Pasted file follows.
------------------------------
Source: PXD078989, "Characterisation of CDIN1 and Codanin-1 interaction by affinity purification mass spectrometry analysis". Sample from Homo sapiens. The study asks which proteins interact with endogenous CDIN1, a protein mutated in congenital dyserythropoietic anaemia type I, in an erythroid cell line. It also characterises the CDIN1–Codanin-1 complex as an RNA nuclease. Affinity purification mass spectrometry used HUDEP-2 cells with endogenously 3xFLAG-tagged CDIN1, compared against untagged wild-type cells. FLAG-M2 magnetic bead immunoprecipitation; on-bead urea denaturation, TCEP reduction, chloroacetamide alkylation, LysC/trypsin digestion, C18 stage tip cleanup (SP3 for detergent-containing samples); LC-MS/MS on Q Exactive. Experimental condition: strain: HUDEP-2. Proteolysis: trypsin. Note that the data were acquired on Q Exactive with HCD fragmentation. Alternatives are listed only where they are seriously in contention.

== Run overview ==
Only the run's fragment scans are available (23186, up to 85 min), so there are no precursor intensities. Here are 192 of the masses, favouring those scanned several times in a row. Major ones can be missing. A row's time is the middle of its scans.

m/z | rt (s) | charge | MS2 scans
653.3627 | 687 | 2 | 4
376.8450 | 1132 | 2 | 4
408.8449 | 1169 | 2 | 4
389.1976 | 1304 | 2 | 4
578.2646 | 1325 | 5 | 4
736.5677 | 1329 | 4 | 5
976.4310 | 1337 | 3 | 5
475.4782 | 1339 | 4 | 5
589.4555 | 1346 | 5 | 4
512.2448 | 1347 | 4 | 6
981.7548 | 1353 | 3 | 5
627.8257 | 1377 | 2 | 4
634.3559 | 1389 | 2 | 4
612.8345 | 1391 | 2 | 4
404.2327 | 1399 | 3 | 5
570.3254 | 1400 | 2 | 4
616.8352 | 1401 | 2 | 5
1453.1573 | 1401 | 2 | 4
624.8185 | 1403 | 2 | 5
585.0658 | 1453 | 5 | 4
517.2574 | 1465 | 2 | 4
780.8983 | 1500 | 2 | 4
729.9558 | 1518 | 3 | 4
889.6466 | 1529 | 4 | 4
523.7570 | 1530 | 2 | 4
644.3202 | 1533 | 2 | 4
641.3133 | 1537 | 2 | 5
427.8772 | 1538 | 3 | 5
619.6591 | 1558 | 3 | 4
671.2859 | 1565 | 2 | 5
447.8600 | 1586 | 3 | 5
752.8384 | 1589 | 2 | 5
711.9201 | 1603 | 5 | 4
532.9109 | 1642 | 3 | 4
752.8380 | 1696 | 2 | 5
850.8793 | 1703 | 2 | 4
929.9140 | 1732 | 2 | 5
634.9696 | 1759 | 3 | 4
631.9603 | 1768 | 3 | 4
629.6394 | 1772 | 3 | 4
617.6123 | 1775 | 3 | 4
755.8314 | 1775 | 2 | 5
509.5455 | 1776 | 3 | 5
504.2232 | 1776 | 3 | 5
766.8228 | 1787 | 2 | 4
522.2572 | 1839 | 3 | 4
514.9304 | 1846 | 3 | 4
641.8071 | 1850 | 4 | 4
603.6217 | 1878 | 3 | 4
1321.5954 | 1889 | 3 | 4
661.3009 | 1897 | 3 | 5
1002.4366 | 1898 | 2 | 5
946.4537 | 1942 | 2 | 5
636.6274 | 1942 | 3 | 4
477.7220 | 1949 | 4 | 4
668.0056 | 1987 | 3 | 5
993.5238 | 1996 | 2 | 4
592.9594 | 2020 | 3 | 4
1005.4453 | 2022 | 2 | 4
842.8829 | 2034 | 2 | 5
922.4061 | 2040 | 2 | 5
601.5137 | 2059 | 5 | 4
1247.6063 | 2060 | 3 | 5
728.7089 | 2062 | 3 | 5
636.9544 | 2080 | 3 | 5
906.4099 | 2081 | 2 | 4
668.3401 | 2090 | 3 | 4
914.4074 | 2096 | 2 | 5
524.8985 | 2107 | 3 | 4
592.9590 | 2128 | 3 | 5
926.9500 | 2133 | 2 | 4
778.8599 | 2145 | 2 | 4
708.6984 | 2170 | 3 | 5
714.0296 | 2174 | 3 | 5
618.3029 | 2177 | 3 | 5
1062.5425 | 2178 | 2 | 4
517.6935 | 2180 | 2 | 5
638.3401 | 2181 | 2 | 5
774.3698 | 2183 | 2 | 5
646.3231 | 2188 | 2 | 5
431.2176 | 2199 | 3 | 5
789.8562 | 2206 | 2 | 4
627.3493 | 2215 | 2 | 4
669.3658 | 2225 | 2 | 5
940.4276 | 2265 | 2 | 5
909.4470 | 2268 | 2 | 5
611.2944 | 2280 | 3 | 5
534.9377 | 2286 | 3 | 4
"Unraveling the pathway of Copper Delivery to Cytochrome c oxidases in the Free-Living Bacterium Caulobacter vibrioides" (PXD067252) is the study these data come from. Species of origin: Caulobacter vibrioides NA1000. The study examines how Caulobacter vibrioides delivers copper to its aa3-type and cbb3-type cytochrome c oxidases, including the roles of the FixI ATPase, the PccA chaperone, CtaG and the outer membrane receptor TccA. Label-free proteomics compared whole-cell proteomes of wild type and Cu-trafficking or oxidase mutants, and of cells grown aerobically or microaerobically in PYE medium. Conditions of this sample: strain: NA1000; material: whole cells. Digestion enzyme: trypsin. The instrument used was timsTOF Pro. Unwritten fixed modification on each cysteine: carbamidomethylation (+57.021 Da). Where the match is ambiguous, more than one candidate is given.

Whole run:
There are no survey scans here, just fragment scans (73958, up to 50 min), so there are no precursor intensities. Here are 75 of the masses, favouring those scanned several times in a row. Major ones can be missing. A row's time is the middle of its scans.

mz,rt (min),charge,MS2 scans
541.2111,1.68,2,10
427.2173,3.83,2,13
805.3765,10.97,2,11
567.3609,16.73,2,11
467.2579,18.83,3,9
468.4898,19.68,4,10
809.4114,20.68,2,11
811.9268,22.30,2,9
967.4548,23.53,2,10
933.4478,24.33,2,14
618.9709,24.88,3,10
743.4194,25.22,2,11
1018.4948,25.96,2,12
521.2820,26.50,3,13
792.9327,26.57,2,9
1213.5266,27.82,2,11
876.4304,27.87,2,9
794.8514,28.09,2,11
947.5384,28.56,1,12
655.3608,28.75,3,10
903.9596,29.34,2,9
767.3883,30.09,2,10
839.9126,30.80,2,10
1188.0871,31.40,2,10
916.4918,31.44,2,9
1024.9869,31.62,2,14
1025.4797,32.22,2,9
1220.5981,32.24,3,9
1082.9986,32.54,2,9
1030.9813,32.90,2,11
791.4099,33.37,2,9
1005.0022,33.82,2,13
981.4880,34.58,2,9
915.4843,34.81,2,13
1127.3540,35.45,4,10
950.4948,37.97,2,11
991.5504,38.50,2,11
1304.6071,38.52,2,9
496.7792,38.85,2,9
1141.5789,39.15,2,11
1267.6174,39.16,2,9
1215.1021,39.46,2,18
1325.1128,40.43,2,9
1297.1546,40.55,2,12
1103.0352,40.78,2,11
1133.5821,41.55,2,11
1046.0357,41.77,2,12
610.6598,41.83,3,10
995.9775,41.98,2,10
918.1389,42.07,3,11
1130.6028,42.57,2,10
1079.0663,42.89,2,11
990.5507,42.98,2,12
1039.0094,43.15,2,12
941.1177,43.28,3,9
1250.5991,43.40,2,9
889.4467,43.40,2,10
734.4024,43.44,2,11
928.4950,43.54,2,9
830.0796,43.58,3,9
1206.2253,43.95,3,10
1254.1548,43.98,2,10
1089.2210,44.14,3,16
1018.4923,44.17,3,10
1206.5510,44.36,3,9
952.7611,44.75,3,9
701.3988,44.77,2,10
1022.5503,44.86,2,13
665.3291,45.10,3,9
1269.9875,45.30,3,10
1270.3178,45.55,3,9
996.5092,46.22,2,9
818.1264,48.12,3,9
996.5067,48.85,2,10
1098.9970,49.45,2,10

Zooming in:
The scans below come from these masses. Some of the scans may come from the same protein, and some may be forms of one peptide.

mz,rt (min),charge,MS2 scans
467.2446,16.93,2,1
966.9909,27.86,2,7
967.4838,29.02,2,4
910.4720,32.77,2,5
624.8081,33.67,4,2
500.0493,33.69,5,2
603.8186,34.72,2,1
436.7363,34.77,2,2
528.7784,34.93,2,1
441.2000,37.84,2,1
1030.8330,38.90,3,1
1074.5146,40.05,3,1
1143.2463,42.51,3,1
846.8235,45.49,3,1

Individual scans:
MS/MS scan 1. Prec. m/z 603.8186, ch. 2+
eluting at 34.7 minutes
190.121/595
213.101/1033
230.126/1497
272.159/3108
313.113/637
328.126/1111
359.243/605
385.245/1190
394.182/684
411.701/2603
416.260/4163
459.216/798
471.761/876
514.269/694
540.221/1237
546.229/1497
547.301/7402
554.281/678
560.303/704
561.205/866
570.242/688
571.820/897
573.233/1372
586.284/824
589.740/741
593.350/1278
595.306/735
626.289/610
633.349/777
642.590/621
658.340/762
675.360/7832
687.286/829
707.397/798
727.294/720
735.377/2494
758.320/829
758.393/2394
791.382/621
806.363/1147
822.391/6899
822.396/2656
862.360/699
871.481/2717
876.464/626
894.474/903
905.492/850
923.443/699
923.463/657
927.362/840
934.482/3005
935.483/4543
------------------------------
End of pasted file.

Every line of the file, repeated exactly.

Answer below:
Source: PXD078989, "Characterisation of CDIN1 and Codanin-1 interaction by affinity purification mass spectrometry analysis". Sample from Homo sapiens. The study asks which proteins interact with endogenous CDIN1, a protein mutated in congenital dyserythropoietic anaemia type I, in an erythroid cell line. It also characterises the CDIN1–Codanin-1 complex as an RNA nuclease. Affinity purification mass spectrometry used HUDEP-2 cells with endogenously 3xFLAG-tagged CDIN1, compared against untagged wild-type cells. FLAG-M2 magnetic bead immunoprecipitation; on-bead urea denaturation, TCEP reduction, chloroacetamide alkylation, LysC/trypsin digestion, C18 stage tip cleanup (SP3 for detergent-containing samples); LC-MS/MS on Q Exactive. Experimental condition: strain: HUDEP-2. Proteolysis: trypsin. Note that the data were acquired on Q Exactive with HCD fragmentation. Alternatives are listed only where they are seriously in contention.

== Run overview ==
Only the run's fragment scans are available (23186, up to 85 min), so there are no precursor intensities. Here are 192 of the masses, favouring those scanned several times in a row. Major ones can be missing. A row's time is the middle of its scans.

m/z | rt (s) | charge | MS2 scans
653.3627 | 687 | 2 | 4
376.8450 | 1132 | 2 | 4
408.8449 | 1169 | 2 | 4
389.1976 | 1304 | 2 | 4
578.2646 | 1325 | 5 | 4
736.5677 | 1329 | 4 | 5
976.4310 | 1337 | 3 | 5
475.4782 | 1339 | 4 | 5
589.4555 | 1346 | 5 | 4
512.2448 | 1347 | 4 | 6
981.7548 | 1353 | 3 | 5
627.8257 | 1377 | 2 | 4
634.3559 | 1389 | 2 | 4
612.8345 | 1391 | 2 | 4
404.2327 | 1399 | 3 | 5
570.3254 | 1400 | 2 | 4
616.8352 | 1401 | 2 | 5
1453.1573 | 1401 | 2 | 4
624.8185 | 1403 | 2 | 5
585.0658 | 1453 | 5 | 4
517.2574 | 1465 | 2 | 4
780.8983 | 1500 | 2 | 4
729.9558 | 1518 | 3 | 4
889.6466 | 1529 | 4 | 4
523.7570 | 1530 | 2 | 4
644.3202 | 1533 | 2 | 4
641.3133 | 1537 | 2 | 5
427.8772 | 1538 | 3 | 5
619.6591 | 1558 | 3 | 4
671.2859 | 1565 | 2 | 5
447.8600 | 1586 | 3 | 5
752.8384 | 1589 | 2 | 5
711.9201 | 1603 | 5 | 4
532.9109 | 1642 | 3 | 4
752.8380 | 1696 | 2 | 5
850.8793 | 1703 | 2 | 4
929.9140 | 1732 | 2 | 5
634.9696 | 1759 | 3 | 4
631.9603 | 1768 | 3 | 4
629.6394 | 1772 | 3 | 4
617.6123 | 1775 | 3 | 4
755.8314 | 1775 | 2 | 5
509.5455 | 1776 | 3 | 5
504.2232 | 1776 | 3 | 5
766.8228 | 1787 | 2 | 4
522.2572 | 1839 | 3 | 4
514.9304 | 1846 | 3 | 4
641.8071 | 1850 | 4 | 4
603.6217 | 1878 | 3 | 4
1321.5954 | 1889 | 3 | 4
661.3009 | 1897 | 3 | 5
1002.4366 | 1898 | 2 | 5
946.4537 | 1942 | 2 | 5
636.6274 | 1942 | 3 | 4
477.7220 | 1949 | 4 | 4
668.0056 | 1987 | 3 | 5
993.5238 | 1996 | 2 | 4
592.9594 | 2020 | 3 | 4
1005.4453 | 2022 | 2 | 4
842.8829 | 2034 | 2 | 5
922.4061 | 2040 | 2 | 5
601.5137 | 2059 | 5 | 4
1247.6063 | 2060 | 3 | 5
728.7089 | 2062 | 3 | 5
636.9544 | 2080 | 3 | 5
906.4099 | 2081 | 2 | 4
668.3401 | 2090 | 3 | 4
914.4074 | 2096 | 2 | 5
524.8985 | 2107 | 3 | 4
592.9590 | 2128 | 3 | 5
926.9500 | 2133 | 2 | 4
778.8599 | 2145 | 2 | 4
708.6984 | 2170 | 3 | 5
714.0296 | 2174 | 3 | 5
618.3029 | 2177 | 3 | 5
1062.5425 | 2178 | 2 | 4
517.6935 | 2180 | 2 | 5
638.3401 | 2181 | 2 | 5
774.3698 | 2183 | 2 | 5
646.3231 | 2188 | 2 | 5
431.2176 | 2199 | 3 | 5
789.8562 | 2206 | 2 | 4
627.3493 | 2215 | 2 | 4
669.3658 | 2225 | 2 | 5
940.4276 | 2265 | 2 | 5
909.4470 | 2268 | 2 | 5
611.2944 | 2280 | 3 | 5
534.9377 | 2286 | 3 | 4
"Unraveling the pathway of Copper Delivery to Cytochrome c oxidases in the Free-Living Bacterium Caulobacter vibrioides" (PXD067252) is the study these data come from. Species of origin: Caulobacter vibrioides NA1000. The study examines how Caulobacter vibrioides delivers copper to its aa3-type and cbb3-type cytochrome c oxidases, including the roles of the FixI ATPase, the PccA chaperone, CtaG and the outer membrane receptor TccA. Label-free proteomics compared whole-cell proteomes of wild type and Cu-trafficking or oxidase mutants, and of cells grown aerobically or microaerobically in PYE medium. Conditions of this sample: strain: NA1000; material: whole cells. Digestion enzyme: trypsin. The instrument used was timsTOF Pro. Unwritten fixed modification on each cysteine: carbamidomethylation (+57.021 Da). Where the match is ambiguous, more than one candidate is given.

Whole run:
There are no survey scans here, just fragment scans (73958, up to 50 min), so there are no precursor intensities. Here are 75 of the masses, favouring those scanned several times in a row. Major ones can be missing. A row's time is the middle of its scans.

mz,rt (min),charge,MS2 scans
541.2111,1.68,2,10
427.2173,3.83,2,13
805.3765,10.97,2,11
567.3609,16.73,2,11
467.2579,18.83,3,9
468.4898,19.68,4,10
809.4114,20.68,2,11
811.9268,22.30,2,9
967.4548,23.53,2,10
933.4478,24.33,2,14
618.9709,24.88,3,10
743.4194,25.22,2,11
1018.4948,25.96,2,12
521.2820,26.50,3,13
792.9327,26.57,2,9
1213.5266,27.82,2,11
876.4304,27.87,2,9
794.8514,28.09,2,11
947.5384,28.56,1,12
655.3608,28.75,3,10
903.9596,29.34,2,9
767.3883,30.09,2,10
839.9126,30.80,2,10
1188.0871,31.40,2,10
916.4918,31.44,2,9
1024.9869,31.62,2,14
1025.4797,32.22,2,9
1220.5981,32.24,3,9
1082.9986,32.54,2,9
1030.9813,32.90,2,11
791.4099,33.37,2,9
1005.0022,33.82,2,13
981.4880,34.58,2,9
915.4843,34.81,2,13
1127.3540,35.45,4,10
950.4948,37.97,2,11
991.5504,38.50,2,11
1304.6071,38.52,2,9
496.7792,38.85,2,9
1141.5789,39.15,2,11
1267.6174,39.16,2,9
1215.1021,39.46,2,18
1325.1128,40.43,2,9
1297.1546,40.55,2,12
1103.0352,40.78,2,11
1133.5821,41.55,2,11
1046.0357,41.77,2,12
610.6598,41.83,3,10
995.9775,41.98,2,10
918.1389,42.07,3,11
1130.6028,42.57,2,10
1079.0663,42.89,2,11
990.5507,42.98,2,12
1039.0094,43.15,2,12
941.1177,43.28,3,9
1250.5991,43.40,2,9
889.4467,43.40,2,10
734.4024,43.44,2,11
928.4950,43.54,2,9
830.0796,43.58,3,9
1206.2253,43.95,3,10
1254.1548,43.98,2,10
1089.2210,44.14,3,16
1018.4923,44.17,3,10
1206.5510,44.36,3,9
952.7611,44.75,3,9
701.3988,44.77,2,10
1022.5503,44.86,2,13
665.3291,45.10,3,9
1269.9875,45.30,3,10
1270.3178,45.55,3,9
996.5092,46.22,2,9
818.1264,48.12,3,9
996.5067,48.85,2,10
1098.9970,49.45,2,10

Zooming in:
The scans below come from these masses. Some of the scans may come from the same protein, and some may be forms of one peptide.

mz,rt (min),charge,MS2 scans
467.2446,16.93,2,1
966.9909,27.86,2,7
967.4838,29.02,2,4
910.4720,32.77,2,5
624.8081,33.67,4,2
500.0493,33.69,5,2
603.8186,34.72,2,1
436.7363,34.77,2,2
528.7784,34.93,2,1
441.2000,37.84,2,1
1030.8330,38.90,3,1
1074.5146,40.05,3,1
1143.2463,42.51,3,1
846.8235,45.49,3,1

Individual scans:
MS/MS scan 1. Prec. m/z 603.8186, ch. 2+
eluting at 34.7 minutes
190.121/595
213.101/1033
230.126/1497
272.159/3108
313.113/637
328.126/1111
359.243/605
385.245/1190
394.182/684
411.701/2603
416.260/4163
459.216/798
471.761/876
514.269/694
540.221/1237
546.229/1497
547.301/7402
554.281/678
560.303/704
561.205/866
570.242/688
571.820/897
573.233/1372
586.284/824
589.740/741
593.350/1278
595.306/735
626.289/610
633.349/777
642.590/621
658.340/762
675.360/7832
687.286/829
707.397/798
727.294/720
735.377/2494
758.320/829
758.393/2394
791.382/621
806.363/1147
822.391/6899
822.396/2656
862.360/699
871.481/2717
876.464/626
894.474/903
905.492/850
923.443/699
923.463/657
927.362/840
934.482/3005
935.483/4543